We’ve all been there… you’re looking for something online and can’t find it. Then you ask for help over Facebook to a friend you’re chatting with and they find exactly what you want in two seconds.
Your first thought is that your friend is just better than you ‘at the Google‘ and then you concede that there’s nothing more to it and get on with your day. Well, I’m here to say that there most certainly is more to searching the internet than meets the eye.
The Filter Bubble: What the Internet is Hiding From You
If you’ve seen this TED talk by Eli Pariser, Author of The Filter Bubble: What the Internet is Hiding From You then you’ll know that Facebook and Google customise their feeds and search results, hiding results from their end users and ultimately stripping them of their control.
Now, this isn’t really as huge an issue as it was two years ago – heck, I use a few services like Lumi.do that purposely only shows me news based on my browser history and created a company based around using history to know what you want when you’re shopping. But news and search results are something very different, especially in the eyes of a client, potential boss or just random stranger who finds you (you never know who you’re going to meet).
A simple test
Everyone should Google themselves, that goes without question. But the way in which you search for yourself will provide varying results and you don’t want to be caught out, so here’s four simple steps to find out what others are seeing about you on the net.
- Step 1. Google your name
- Step 2. Google your full name including honorifics
- Step 3. Google your full name and location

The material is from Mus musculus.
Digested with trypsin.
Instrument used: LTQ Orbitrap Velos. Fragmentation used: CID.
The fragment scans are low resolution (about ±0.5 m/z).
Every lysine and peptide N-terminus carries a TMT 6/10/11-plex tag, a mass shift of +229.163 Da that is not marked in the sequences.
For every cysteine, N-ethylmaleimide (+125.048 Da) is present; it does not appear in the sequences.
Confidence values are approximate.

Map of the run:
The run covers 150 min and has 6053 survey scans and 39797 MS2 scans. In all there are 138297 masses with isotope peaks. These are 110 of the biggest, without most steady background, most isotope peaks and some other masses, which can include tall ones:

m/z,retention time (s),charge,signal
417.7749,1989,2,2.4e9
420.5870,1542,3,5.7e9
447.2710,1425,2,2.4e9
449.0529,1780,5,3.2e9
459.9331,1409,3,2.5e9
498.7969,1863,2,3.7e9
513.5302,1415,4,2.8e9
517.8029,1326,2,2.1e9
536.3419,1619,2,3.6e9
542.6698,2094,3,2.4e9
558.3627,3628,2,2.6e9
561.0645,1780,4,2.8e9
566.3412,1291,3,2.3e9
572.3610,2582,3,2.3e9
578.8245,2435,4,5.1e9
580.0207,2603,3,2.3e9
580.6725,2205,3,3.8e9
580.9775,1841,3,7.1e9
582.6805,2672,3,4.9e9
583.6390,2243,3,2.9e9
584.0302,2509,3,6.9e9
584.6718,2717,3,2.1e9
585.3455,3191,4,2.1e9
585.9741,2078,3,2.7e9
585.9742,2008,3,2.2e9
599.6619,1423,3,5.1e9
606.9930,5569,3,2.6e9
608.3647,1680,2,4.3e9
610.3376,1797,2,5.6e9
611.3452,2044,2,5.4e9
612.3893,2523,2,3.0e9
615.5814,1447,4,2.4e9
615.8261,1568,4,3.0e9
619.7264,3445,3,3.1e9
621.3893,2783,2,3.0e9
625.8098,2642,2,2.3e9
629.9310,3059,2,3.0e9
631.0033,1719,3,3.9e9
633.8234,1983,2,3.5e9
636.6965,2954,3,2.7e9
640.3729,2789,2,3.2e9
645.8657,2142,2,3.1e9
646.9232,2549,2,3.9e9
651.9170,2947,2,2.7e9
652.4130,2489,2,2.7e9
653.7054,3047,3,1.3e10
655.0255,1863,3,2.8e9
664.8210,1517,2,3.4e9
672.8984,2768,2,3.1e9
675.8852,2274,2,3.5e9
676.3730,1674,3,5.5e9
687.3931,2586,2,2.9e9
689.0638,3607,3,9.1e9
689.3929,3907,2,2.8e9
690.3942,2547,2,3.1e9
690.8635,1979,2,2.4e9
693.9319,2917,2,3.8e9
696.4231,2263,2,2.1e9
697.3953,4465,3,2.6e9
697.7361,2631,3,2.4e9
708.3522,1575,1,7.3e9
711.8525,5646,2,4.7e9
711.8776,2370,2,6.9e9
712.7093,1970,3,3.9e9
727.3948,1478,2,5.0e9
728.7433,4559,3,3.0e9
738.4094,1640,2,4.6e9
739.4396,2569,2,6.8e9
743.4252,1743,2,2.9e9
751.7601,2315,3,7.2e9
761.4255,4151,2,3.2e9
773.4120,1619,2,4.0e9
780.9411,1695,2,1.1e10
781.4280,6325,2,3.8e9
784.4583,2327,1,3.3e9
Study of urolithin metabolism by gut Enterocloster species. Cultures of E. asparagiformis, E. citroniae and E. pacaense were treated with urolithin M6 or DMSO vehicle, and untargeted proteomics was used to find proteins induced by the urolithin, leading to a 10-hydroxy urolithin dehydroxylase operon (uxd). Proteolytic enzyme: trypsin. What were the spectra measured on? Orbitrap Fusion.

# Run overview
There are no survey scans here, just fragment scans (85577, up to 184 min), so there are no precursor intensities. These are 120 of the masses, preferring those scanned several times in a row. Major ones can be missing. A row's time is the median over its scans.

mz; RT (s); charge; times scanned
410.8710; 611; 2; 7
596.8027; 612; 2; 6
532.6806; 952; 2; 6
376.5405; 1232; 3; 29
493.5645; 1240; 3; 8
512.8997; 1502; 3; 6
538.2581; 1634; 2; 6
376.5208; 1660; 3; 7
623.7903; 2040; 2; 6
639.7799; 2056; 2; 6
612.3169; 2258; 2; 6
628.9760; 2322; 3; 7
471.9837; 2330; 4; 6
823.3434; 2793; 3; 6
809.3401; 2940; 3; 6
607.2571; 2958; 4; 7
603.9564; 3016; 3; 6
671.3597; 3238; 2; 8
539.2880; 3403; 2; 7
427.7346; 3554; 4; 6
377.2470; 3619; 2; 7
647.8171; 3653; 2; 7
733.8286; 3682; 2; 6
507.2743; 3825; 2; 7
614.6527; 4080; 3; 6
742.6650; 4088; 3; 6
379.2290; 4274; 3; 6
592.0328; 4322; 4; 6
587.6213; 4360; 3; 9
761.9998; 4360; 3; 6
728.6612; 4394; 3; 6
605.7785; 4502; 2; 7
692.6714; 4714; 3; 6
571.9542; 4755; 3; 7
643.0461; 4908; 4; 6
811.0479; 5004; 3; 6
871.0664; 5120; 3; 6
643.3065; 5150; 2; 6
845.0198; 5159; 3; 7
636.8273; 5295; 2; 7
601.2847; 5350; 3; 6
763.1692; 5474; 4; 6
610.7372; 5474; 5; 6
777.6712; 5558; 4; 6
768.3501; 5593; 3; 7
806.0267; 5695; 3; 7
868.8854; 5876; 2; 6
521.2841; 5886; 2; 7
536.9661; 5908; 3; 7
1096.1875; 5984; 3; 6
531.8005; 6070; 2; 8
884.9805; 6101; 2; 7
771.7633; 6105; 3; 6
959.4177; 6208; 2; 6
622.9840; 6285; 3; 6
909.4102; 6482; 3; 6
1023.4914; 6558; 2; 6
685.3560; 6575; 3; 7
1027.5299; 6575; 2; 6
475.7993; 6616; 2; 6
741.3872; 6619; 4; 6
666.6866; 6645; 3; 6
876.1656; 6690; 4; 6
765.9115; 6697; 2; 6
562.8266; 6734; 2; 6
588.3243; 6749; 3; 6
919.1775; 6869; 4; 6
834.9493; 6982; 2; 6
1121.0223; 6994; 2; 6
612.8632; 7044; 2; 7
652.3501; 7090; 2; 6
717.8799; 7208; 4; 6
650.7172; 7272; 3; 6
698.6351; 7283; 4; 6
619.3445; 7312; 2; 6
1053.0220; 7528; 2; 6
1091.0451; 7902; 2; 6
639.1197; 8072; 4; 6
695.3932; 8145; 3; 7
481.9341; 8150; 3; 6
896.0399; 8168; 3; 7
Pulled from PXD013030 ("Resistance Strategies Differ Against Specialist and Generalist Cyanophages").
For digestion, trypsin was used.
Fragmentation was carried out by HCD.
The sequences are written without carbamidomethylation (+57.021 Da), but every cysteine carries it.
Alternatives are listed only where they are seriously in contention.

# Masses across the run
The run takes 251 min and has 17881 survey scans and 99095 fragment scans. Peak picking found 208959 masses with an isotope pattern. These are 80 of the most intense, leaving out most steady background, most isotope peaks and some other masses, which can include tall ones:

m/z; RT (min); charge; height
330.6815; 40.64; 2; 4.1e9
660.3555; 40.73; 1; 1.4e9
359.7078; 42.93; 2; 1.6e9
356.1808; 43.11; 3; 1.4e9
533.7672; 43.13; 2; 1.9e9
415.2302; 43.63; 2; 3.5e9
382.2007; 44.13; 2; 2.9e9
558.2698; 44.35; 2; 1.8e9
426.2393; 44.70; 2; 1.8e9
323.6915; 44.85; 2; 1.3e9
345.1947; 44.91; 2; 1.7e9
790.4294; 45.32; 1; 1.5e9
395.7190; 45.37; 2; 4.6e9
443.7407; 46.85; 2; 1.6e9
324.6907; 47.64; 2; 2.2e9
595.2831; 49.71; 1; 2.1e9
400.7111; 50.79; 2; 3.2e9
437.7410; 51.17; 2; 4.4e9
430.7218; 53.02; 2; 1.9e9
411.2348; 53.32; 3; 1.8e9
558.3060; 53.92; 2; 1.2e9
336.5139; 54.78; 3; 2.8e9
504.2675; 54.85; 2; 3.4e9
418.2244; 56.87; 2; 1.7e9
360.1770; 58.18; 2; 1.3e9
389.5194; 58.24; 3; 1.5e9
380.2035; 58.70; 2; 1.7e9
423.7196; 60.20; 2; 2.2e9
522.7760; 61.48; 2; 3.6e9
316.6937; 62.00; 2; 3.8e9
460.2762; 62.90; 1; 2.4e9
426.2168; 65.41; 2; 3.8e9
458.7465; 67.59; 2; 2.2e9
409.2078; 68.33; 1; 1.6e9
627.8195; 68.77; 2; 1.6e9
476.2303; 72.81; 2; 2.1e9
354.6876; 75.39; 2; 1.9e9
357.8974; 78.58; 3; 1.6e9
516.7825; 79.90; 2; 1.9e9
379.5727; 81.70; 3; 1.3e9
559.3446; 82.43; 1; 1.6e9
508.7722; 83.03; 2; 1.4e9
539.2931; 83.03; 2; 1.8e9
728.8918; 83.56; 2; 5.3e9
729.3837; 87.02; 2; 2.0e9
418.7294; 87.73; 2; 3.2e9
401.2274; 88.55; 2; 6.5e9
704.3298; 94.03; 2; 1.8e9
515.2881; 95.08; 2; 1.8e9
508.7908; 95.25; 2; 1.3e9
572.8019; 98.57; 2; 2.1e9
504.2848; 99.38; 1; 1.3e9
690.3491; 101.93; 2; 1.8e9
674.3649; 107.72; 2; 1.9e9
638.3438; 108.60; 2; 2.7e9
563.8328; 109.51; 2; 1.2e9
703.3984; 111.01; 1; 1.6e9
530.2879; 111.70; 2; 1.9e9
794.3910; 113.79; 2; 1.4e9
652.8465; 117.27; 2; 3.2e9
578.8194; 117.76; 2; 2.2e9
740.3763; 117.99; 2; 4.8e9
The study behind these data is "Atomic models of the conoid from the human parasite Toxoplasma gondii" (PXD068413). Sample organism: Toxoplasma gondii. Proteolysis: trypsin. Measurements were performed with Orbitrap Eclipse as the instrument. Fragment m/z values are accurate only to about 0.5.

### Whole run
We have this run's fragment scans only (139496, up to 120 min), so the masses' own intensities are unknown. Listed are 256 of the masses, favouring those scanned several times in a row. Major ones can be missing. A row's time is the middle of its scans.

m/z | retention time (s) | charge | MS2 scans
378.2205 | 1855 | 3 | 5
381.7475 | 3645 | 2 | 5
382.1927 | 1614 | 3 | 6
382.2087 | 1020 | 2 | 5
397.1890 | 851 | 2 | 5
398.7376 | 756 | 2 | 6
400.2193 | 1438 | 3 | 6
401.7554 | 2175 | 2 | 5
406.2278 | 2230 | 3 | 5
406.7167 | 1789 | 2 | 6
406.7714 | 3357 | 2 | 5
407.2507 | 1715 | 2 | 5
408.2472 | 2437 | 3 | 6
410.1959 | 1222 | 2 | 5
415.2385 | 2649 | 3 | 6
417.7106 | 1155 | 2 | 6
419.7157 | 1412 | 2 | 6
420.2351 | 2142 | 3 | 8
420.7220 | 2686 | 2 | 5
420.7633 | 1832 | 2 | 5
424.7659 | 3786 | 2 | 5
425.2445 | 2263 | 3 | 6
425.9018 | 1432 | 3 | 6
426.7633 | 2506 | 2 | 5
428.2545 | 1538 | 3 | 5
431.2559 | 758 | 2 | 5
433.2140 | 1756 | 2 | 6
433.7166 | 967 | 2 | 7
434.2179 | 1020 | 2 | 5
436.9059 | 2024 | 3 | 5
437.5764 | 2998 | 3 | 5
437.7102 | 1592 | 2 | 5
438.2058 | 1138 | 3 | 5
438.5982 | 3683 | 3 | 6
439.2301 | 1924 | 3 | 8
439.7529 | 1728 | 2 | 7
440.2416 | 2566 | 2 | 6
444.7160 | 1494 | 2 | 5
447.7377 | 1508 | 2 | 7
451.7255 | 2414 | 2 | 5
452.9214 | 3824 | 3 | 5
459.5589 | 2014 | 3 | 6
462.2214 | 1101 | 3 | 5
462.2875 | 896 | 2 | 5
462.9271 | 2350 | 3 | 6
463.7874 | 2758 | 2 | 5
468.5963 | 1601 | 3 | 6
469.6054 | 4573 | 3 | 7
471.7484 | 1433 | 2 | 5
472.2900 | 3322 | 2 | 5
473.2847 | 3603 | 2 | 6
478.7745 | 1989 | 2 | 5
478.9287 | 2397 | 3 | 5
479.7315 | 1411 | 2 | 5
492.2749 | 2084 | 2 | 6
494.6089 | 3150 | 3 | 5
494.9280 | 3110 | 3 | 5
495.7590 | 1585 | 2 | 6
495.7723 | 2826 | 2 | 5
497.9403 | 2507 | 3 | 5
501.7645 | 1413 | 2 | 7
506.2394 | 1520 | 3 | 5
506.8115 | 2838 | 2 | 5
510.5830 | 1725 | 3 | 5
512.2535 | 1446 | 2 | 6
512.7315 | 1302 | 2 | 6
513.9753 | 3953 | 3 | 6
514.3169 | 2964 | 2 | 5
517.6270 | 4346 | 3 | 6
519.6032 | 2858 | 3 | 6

*From these three searches you should see some similar results, with little variation.
- Step 4. Repeat steps 1-3 using an incognito window
- Step 5. Repeat steps 1-3 using a search engine that doesn’t track you like Startpage or Duck Duck Go
Have you just found a few pages that exist about you that you previously didn’t know about? I know I do every time I try that exercise.
You’ve been caught out
So, not only did you find a new article, comment or page about yourself, you’ve also found something online you wished wasn’t there. Like maybe, your telephone number or an embarrassing photo of you topless at that backyard-beer-hose-party?
First determine whether you or someone else controls the content. For example, if the photo you want to hide is part of your Picasa account, you can simply change your photo visibility settings or if its on your Facebook timeline just delete it or change the visibility settings. If, however, the unwanted content resides on a site or page you don’t control, you can follow Google’s tips on removing personal information from the web and removing a page from Google’s search results.
You might want to get notified if new information about you – like your name or email address, gets published online. The Me on the Web feature of your Google Dashboard can help you keep an eye on what’s out there about you.
Another program out there to clean away unwanted content you may not remembers exists is a program for Facebook and Twitter called SimpleWash which identifies curses and unflattering content.
Facebook Timeline Cleaner
You may just want to completely erase all data from your Facebook timeline and start fresh (or escape!) and if that’s the case there’s two programs that will do that for you with a simple installation. The first is Facebook Timeline Cleaner and the second is Absterge. Both require you to install GreaseMonkey.
Revise your permissions
How many applications have access to your Facebook information? Use this bit of software to see (and remove them of coursE).
When all else fails
If you’ve tried all of the above and you can’t remove the offending content from the web (say, if you’re Miley Cyrus) then it’s time to push that content down. Create more newsworthy content about yourself, sign up for more social profiles, give to charity, do an interview and push whatever you want off page one and onto page four (where no one will ever see it). Good luck!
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